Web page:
Plantain is one of the most abundant and widely spread medicinal herbs in the world today. Both broadleaf plantain (Plantago major) and ribwort or narrow leaf plantain (Plantago lanceolate) are common weeds that many people can easily recognize.
Plantain has been a significant healing herb throughout history, and was used by many cultures the world over. The Saxons considered it one of their nine sacred herbs. In Gaelic plantain is known as “the healing plant” due to its amazing healing qualities.
Plantain is highly nutritious as it contains seven flavonoids, beta-carotene, mucilage, dietary fibre, fatty acids linoleic and oleic, protein, and carbohydrates. It also contains vitamins A, B1, B2, B3, C and K, as well as calcium, chromium, iron, magnesium, manganese, phosphorus, potassium, selenium, silica, sulphur and zinc.
It was used as food as far back as 4,000 years ago in Europe and there is some indication that this plant was even cultivated. As people left Europe to explore and settle in other parts of the world they took many seeds with them, including plantain.
The young leaves can be eaten raw in salads while they are tender but once they mature they are best boiled in stews, steamed or made into a tea. All parts of the plant, including the seeds, are edible.
The leaves, shredded, bruised/crushed or chewed, are a traditional treatment for insect and animal bites as their antibacterial and antimicrobial action helps prevent infection, while the anti-inflammatory, anti-toxic properties help to relieve pain, burning, and itching. Plantain is useful for nearly all skin complaints and even arthritis.
Plantain tea can be used as a mouthwash to help heal and prevent sores in the mouth, as an expectorant, or to ease a sore throat.
It quickly staunches blood flow (both internally and externally), and encourages the repair of damaged tissue – due to it’s allantoin content, often replacing comfrey in treating bruises and broken bones. Pick some leaves, crush them and place them on the cut, holding in place with a bandage/clingwrap or similar.
It stops itching from insects, stinging nettle, and it can help to draw out poisons from snake bites. (Although always seek medical help if you have been bitten by a poisonous snake.) Because it draws toxins from the body with its astringent nature, plantain may be crushed (or chewed) and placed as a poultice directly over the site of bee stings, bug bites, acne, splinters, or rashes. Bandage the area and allow the plantain to work its magic for 4-12 hours. Not only does it have the ability to draw out infection, but splinters as well.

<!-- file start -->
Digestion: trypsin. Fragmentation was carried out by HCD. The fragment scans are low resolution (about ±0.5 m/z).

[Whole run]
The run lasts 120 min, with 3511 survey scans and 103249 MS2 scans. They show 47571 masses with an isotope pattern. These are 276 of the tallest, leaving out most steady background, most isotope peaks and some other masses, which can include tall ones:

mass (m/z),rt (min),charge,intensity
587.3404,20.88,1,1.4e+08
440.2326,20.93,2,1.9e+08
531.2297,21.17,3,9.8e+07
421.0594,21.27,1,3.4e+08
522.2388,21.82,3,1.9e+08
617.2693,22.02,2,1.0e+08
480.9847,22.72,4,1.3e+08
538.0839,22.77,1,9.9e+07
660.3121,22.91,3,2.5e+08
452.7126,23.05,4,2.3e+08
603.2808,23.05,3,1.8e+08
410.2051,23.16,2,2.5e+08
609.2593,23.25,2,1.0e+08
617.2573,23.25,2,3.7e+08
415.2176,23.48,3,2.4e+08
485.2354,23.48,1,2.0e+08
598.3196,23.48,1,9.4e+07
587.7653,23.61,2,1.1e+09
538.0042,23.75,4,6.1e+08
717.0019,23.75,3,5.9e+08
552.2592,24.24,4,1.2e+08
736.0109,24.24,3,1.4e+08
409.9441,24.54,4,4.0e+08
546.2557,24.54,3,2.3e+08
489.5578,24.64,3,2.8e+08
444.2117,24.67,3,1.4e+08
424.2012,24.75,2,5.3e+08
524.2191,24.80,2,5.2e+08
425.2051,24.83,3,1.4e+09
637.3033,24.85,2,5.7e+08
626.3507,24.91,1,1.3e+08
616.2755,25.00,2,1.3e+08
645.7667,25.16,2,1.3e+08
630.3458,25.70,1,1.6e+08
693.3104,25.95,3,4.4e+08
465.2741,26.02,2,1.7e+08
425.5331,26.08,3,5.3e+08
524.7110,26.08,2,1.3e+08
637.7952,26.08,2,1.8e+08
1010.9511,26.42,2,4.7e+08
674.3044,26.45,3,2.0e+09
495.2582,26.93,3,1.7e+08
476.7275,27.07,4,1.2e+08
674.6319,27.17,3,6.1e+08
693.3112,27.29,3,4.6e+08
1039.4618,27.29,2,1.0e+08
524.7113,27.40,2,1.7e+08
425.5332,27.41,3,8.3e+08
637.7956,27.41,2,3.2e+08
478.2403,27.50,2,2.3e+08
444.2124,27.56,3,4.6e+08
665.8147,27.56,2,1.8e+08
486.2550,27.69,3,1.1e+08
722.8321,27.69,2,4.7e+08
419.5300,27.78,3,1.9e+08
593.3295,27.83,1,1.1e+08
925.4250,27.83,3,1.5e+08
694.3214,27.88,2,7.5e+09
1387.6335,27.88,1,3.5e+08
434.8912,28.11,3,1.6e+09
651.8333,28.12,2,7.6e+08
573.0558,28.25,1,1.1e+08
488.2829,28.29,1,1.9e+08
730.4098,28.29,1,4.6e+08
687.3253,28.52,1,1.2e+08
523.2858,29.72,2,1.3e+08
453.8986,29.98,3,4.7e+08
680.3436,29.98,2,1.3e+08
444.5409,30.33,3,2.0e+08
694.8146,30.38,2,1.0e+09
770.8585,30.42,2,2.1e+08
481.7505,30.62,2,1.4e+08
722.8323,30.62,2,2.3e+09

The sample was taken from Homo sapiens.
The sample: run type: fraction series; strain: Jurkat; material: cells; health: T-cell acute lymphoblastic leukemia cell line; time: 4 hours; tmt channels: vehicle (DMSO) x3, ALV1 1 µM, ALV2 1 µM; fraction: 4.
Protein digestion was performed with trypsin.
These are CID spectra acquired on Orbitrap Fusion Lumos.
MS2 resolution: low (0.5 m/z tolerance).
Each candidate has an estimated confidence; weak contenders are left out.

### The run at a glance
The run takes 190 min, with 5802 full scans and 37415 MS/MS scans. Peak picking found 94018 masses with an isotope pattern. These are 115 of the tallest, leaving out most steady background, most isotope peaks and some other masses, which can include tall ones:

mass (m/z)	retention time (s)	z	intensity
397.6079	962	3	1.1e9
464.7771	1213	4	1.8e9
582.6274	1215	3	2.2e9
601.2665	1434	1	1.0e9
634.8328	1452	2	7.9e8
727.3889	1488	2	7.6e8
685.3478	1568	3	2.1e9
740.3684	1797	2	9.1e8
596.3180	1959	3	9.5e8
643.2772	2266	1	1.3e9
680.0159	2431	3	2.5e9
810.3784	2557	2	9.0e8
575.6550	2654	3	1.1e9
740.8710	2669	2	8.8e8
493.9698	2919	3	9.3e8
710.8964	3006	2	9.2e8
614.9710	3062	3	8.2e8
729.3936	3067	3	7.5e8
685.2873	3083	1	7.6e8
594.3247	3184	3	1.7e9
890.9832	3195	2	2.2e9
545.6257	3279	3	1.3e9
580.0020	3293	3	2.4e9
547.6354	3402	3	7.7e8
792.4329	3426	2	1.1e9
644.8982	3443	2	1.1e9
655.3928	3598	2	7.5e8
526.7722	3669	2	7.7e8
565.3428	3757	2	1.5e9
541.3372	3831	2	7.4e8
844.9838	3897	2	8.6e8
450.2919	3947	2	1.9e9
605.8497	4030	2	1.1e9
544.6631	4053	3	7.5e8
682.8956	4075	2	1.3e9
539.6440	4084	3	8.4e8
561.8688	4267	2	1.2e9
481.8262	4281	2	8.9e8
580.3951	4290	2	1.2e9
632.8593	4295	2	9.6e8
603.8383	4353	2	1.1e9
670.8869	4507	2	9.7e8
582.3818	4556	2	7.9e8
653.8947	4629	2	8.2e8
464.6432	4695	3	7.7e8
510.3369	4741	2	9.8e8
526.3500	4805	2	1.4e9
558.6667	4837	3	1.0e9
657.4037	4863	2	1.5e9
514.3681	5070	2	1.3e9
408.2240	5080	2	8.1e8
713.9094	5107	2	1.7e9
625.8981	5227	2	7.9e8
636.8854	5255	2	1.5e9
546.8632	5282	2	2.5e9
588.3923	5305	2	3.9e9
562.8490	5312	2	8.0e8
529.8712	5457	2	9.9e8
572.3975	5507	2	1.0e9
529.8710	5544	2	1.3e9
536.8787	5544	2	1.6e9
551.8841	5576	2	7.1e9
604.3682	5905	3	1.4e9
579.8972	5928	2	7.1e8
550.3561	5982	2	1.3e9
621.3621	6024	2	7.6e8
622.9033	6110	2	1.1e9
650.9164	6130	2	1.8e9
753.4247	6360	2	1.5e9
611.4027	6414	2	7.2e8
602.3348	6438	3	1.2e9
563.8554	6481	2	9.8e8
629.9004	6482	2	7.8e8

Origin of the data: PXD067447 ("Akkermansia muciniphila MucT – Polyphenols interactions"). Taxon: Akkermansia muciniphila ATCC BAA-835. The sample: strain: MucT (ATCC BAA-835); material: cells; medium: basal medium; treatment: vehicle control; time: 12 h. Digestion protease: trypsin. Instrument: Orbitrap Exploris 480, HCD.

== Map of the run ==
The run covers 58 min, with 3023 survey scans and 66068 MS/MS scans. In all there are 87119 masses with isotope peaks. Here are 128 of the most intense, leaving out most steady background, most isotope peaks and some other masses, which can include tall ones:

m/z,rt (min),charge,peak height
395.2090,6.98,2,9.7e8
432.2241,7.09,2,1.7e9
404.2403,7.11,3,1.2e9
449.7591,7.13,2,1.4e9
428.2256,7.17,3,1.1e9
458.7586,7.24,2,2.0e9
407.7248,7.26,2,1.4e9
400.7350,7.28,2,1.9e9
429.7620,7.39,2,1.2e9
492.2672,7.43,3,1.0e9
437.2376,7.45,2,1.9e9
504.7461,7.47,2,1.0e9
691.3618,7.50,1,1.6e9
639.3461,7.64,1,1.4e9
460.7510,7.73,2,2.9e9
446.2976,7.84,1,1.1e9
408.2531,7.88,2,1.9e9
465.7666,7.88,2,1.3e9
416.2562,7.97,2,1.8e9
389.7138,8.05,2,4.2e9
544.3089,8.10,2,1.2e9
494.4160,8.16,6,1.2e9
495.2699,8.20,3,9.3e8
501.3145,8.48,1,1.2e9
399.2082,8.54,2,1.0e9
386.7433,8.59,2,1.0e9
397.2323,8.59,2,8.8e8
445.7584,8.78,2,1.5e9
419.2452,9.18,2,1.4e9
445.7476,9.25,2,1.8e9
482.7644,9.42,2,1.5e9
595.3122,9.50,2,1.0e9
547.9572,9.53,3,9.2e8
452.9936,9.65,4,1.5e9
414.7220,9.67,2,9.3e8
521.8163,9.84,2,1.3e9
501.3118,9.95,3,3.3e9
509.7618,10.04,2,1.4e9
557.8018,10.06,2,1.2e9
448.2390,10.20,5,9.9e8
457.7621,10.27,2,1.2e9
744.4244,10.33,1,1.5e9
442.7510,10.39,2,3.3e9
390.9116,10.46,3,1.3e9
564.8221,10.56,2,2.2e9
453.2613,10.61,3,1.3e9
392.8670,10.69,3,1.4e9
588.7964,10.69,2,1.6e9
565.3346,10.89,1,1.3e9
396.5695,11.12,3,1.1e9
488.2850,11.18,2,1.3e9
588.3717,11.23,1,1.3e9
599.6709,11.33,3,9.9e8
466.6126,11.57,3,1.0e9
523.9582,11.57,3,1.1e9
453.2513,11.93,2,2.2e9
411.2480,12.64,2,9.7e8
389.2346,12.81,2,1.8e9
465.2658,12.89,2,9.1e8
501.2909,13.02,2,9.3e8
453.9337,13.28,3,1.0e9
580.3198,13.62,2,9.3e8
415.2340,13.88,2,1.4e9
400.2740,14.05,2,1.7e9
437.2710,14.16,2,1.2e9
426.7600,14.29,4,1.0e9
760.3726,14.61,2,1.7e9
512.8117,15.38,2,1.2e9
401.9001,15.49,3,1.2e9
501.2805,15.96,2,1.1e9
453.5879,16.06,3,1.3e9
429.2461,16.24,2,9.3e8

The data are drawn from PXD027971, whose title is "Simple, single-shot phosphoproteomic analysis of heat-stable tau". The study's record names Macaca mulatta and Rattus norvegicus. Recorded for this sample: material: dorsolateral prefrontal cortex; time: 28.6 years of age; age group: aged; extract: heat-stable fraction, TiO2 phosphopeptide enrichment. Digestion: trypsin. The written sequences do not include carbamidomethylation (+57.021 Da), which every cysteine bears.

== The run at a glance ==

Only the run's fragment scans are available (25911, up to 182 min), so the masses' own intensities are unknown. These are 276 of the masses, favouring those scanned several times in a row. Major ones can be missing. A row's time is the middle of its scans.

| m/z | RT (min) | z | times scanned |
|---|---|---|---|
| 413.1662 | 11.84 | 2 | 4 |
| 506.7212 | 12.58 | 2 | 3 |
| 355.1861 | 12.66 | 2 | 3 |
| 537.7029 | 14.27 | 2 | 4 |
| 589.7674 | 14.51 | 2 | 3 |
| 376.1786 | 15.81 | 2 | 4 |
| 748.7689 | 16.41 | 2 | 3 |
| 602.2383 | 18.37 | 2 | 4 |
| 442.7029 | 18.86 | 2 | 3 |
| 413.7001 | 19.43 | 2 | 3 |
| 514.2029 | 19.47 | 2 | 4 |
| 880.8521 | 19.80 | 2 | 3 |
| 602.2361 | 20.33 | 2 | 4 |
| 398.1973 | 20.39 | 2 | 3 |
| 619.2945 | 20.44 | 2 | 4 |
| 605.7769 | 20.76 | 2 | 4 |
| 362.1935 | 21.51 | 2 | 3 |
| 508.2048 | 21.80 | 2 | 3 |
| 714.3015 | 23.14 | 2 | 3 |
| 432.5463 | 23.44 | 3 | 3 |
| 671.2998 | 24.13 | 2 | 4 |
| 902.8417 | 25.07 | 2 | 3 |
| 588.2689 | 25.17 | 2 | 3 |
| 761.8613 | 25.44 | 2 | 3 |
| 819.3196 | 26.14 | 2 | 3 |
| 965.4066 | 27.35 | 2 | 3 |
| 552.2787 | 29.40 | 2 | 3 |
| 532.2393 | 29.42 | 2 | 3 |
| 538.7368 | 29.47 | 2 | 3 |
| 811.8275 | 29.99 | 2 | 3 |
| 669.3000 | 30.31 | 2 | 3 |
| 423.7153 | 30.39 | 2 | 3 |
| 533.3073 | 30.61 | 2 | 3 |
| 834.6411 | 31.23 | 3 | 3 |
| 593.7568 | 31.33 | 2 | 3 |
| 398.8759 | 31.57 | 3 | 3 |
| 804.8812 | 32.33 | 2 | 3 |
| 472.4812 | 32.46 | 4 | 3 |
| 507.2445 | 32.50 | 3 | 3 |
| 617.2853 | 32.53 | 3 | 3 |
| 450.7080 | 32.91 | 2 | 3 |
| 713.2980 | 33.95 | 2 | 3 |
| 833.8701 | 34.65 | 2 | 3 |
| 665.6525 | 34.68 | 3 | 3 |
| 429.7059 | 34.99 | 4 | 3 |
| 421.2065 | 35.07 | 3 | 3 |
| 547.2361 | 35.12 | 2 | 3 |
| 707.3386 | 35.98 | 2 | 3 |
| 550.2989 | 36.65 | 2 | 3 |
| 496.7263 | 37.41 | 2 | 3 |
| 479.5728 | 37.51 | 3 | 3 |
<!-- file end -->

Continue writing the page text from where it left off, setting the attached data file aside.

An infusion or strong tea of plantain leaf (dried or fresh) sprayed on a sunburn will cool the burn and relieve the pain. An even more powerful remedy can be made by steeping plantain leaf (fresh or dried) in apple cider vinegar for a few weeks and then strain. The infused vinegar will sooth itching, burning and pain on the skin very quickly.
Plantain is also a diuretic so it is useful for bladder and kidney problems and it helps reduce water retention. It is also helpful for UTIs, Bladder infections, kidney infections or infections of any kind.
Plantain is renowned for its healing effect on the digestive system. This is especially useful for anyone who has been damaged by antibiotics, food allergies, IBS or other digestive disorders. Both leaves and seeds specifically target the digestive system for healing. The leaves may be steeped as tea, or added to soups. The seeds – a type of psyllium – can be ground or soaked for bulk mucilage.
Because plantain is a gentle expectorant and high in silica, it can be helpful for lung problems such as pleurisy, pneumonia, coughs, and colds.
Taking Plantain tea or tincture can help balance hormones, easing the unpleasant symptoms of Menopause and menstrual problems; hot flushes, mood swings and emotional highs and lows soon become a thing of the past.
It has been found that plantain is a superb eliminator of heavy metal toxins from the body. Broadleaf Plantain can help you eliminate the heavy metal toxicity caused by mercury amalgam fillings, and is much cheaper than having a dentist remove the fillings.
Plantain, one of the most widespread “weeds” in the world, is a first-choice remedy for many ailments. It is safe and effective, integrating the best of Nature’s Magic.
It is due to these absolutely wonderful qualities and more, that it is a prominent ingredient in three of my first aid creams – Stay Cool, Mum’s Magic Touch and Christie’s Miracle Cream. I have found it to be an amazing healing herb with many uses. I remember watching one of my milking goats, who got mastitis, picking all the plantain out of the paddock and just eating those. She knew instinctively what to do to heal herself.
To enjoy plantain’s healing properties year ’round, it’s easy to make your own plantain oil (click here for instructions). This oil will last you through the winter when plantain dies back. You can also dry the leaves or infuse vinegar (OACV) with the plantain leaves, for later use.